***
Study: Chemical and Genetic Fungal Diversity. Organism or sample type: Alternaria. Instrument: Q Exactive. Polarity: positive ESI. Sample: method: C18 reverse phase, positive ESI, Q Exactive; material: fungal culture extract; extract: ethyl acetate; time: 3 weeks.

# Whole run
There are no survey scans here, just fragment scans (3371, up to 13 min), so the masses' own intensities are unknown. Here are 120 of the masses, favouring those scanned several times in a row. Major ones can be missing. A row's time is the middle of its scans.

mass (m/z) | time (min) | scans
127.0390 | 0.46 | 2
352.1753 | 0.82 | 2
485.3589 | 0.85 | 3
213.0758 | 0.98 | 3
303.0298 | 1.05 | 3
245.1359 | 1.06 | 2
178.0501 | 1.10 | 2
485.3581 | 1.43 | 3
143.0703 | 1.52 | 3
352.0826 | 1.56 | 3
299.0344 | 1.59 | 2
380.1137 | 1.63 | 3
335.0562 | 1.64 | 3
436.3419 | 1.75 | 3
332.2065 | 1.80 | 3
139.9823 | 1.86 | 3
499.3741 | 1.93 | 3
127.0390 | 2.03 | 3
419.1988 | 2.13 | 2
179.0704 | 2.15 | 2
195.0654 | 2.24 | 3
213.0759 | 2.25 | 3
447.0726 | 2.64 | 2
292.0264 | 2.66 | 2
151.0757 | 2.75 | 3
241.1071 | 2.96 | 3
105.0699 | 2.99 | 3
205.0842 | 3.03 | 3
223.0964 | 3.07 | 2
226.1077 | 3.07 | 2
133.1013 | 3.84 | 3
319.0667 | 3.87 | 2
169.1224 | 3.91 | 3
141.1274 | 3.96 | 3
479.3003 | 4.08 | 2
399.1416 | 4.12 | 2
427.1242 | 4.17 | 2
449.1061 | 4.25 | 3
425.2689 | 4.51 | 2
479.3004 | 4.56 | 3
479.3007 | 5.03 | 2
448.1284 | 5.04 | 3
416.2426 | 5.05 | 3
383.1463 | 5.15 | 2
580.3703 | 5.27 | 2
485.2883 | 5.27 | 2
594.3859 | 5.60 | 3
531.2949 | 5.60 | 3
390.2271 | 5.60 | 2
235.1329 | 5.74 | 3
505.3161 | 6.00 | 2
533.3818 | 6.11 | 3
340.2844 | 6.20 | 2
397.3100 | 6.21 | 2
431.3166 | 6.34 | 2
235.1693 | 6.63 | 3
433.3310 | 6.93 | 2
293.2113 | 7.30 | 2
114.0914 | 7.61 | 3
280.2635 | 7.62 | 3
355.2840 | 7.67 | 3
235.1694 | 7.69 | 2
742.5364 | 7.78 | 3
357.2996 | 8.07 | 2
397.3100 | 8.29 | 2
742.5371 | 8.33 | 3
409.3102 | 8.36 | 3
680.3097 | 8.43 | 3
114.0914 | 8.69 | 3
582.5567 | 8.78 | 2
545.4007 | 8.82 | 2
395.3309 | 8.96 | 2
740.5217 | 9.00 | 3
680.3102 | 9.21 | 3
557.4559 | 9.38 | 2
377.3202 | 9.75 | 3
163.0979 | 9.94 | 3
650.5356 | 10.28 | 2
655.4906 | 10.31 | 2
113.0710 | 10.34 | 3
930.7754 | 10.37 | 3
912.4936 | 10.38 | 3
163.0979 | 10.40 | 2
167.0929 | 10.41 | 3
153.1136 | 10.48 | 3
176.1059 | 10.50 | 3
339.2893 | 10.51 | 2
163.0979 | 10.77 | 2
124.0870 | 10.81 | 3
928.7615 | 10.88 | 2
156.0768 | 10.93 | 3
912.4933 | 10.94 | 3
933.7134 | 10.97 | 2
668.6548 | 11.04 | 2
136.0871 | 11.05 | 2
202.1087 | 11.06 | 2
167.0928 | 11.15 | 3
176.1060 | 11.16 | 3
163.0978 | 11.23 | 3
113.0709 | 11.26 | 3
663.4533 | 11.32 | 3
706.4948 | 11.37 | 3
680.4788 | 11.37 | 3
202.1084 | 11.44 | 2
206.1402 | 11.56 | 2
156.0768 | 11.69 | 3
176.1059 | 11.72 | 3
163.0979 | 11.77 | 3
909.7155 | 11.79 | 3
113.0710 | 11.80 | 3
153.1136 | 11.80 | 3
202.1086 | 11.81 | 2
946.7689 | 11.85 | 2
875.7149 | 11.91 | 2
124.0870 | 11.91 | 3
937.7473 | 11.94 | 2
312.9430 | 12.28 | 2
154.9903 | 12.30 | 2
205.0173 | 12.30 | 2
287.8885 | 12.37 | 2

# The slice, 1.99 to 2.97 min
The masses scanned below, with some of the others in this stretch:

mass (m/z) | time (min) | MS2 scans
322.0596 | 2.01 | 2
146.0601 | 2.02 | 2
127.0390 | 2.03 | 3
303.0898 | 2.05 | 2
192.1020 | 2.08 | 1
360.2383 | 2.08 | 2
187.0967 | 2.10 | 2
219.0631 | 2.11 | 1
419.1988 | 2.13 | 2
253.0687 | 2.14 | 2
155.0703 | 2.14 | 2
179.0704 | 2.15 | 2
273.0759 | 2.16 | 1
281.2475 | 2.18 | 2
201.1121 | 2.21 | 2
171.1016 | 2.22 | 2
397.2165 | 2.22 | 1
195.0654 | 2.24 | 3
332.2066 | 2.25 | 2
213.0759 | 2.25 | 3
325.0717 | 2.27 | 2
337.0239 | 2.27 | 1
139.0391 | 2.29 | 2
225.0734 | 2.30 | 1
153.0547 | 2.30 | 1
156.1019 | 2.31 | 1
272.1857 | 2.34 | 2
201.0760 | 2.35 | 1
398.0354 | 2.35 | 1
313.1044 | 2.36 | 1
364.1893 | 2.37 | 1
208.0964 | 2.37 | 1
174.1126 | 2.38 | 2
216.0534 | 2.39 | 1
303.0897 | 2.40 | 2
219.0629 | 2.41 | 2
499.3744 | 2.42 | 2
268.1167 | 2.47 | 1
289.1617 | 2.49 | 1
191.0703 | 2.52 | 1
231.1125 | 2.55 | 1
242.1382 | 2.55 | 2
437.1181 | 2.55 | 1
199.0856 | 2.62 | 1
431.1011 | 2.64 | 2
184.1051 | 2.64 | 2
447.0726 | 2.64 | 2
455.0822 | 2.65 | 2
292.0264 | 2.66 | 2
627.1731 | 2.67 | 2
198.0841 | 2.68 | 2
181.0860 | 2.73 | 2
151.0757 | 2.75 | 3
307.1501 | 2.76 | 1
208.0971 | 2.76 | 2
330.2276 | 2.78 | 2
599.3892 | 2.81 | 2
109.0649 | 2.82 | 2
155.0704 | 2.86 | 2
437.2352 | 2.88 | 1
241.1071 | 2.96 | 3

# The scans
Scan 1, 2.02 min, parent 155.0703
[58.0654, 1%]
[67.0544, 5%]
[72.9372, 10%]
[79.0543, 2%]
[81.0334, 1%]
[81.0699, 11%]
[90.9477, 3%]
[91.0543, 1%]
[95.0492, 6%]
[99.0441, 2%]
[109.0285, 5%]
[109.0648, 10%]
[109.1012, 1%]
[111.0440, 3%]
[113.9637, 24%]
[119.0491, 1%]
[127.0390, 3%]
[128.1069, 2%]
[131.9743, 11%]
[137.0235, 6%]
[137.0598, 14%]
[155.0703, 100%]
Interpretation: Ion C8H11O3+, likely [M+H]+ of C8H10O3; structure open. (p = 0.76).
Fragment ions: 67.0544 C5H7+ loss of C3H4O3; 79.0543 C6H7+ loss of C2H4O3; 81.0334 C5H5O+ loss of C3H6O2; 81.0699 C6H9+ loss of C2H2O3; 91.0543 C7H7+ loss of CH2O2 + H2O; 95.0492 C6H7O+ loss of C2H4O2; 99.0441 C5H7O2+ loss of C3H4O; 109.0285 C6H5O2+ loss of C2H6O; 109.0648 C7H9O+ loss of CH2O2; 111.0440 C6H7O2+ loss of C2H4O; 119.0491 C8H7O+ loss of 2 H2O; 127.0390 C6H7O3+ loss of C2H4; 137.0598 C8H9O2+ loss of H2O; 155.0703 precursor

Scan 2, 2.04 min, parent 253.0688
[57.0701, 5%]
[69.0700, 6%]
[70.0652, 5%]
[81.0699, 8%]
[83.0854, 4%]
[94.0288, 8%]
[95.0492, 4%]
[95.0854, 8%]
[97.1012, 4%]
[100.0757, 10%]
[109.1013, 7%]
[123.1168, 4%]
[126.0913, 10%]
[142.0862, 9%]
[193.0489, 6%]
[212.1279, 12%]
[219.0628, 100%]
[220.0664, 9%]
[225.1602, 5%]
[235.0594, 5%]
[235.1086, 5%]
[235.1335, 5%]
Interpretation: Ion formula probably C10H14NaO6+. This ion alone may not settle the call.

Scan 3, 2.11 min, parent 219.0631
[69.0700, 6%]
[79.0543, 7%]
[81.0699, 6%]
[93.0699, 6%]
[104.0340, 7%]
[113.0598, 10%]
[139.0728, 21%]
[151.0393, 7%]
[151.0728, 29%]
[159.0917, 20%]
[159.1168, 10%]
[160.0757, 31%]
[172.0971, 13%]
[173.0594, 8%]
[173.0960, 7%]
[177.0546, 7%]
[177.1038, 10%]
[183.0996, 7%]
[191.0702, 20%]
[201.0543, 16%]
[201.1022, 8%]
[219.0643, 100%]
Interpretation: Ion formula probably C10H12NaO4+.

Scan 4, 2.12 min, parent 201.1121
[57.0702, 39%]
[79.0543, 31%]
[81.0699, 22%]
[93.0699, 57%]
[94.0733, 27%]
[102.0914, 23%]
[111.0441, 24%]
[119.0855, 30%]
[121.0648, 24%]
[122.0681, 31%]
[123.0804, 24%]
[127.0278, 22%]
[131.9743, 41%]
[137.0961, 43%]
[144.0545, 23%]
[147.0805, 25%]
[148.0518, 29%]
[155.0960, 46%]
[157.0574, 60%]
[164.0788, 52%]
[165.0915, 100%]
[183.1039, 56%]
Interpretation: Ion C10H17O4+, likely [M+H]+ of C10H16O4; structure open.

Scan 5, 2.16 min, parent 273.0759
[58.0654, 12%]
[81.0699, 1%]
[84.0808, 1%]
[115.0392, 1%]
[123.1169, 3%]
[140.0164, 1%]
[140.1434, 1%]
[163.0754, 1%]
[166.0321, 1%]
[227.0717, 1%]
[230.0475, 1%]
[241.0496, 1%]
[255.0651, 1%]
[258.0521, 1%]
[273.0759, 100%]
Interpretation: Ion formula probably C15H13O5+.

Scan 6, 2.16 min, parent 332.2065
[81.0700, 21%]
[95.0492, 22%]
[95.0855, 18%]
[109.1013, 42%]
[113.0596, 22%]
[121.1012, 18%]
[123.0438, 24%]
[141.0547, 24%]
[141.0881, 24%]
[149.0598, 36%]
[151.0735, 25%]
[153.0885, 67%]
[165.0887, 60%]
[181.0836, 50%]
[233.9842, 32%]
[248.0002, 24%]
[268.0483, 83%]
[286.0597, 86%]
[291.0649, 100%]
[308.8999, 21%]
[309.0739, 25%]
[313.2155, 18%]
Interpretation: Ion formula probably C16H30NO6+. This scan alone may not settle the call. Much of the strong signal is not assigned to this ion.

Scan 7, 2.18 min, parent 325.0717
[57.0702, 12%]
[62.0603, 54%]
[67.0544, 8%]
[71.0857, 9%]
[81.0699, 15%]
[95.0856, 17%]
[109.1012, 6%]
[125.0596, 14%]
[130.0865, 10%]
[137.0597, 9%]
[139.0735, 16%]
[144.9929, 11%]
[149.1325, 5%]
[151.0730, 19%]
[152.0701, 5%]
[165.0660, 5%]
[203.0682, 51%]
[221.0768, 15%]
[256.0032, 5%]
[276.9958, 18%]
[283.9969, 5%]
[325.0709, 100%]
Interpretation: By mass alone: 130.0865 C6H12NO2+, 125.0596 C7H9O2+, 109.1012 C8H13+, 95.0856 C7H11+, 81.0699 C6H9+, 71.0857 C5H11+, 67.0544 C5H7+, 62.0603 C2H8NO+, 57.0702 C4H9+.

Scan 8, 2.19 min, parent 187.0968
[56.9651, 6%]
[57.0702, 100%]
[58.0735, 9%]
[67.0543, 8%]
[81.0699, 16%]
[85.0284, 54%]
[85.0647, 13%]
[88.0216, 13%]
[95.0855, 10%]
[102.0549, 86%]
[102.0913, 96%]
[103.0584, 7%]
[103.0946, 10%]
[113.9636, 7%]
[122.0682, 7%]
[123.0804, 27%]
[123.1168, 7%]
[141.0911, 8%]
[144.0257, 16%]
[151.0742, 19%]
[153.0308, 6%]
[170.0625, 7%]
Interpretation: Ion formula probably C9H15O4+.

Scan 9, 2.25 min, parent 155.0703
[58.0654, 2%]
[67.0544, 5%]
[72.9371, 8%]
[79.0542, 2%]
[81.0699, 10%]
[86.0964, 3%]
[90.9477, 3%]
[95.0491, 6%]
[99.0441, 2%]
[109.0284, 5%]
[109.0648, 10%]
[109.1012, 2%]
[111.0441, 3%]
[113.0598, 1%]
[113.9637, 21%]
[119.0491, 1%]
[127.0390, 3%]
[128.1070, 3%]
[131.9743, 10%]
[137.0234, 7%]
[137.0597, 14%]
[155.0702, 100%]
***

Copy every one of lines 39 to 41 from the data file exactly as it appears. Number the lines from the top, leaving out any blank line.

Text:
479.3003 | 4.08 | 2
399.1416 | 4.12 | 2
427.1242 | 4.17 | 2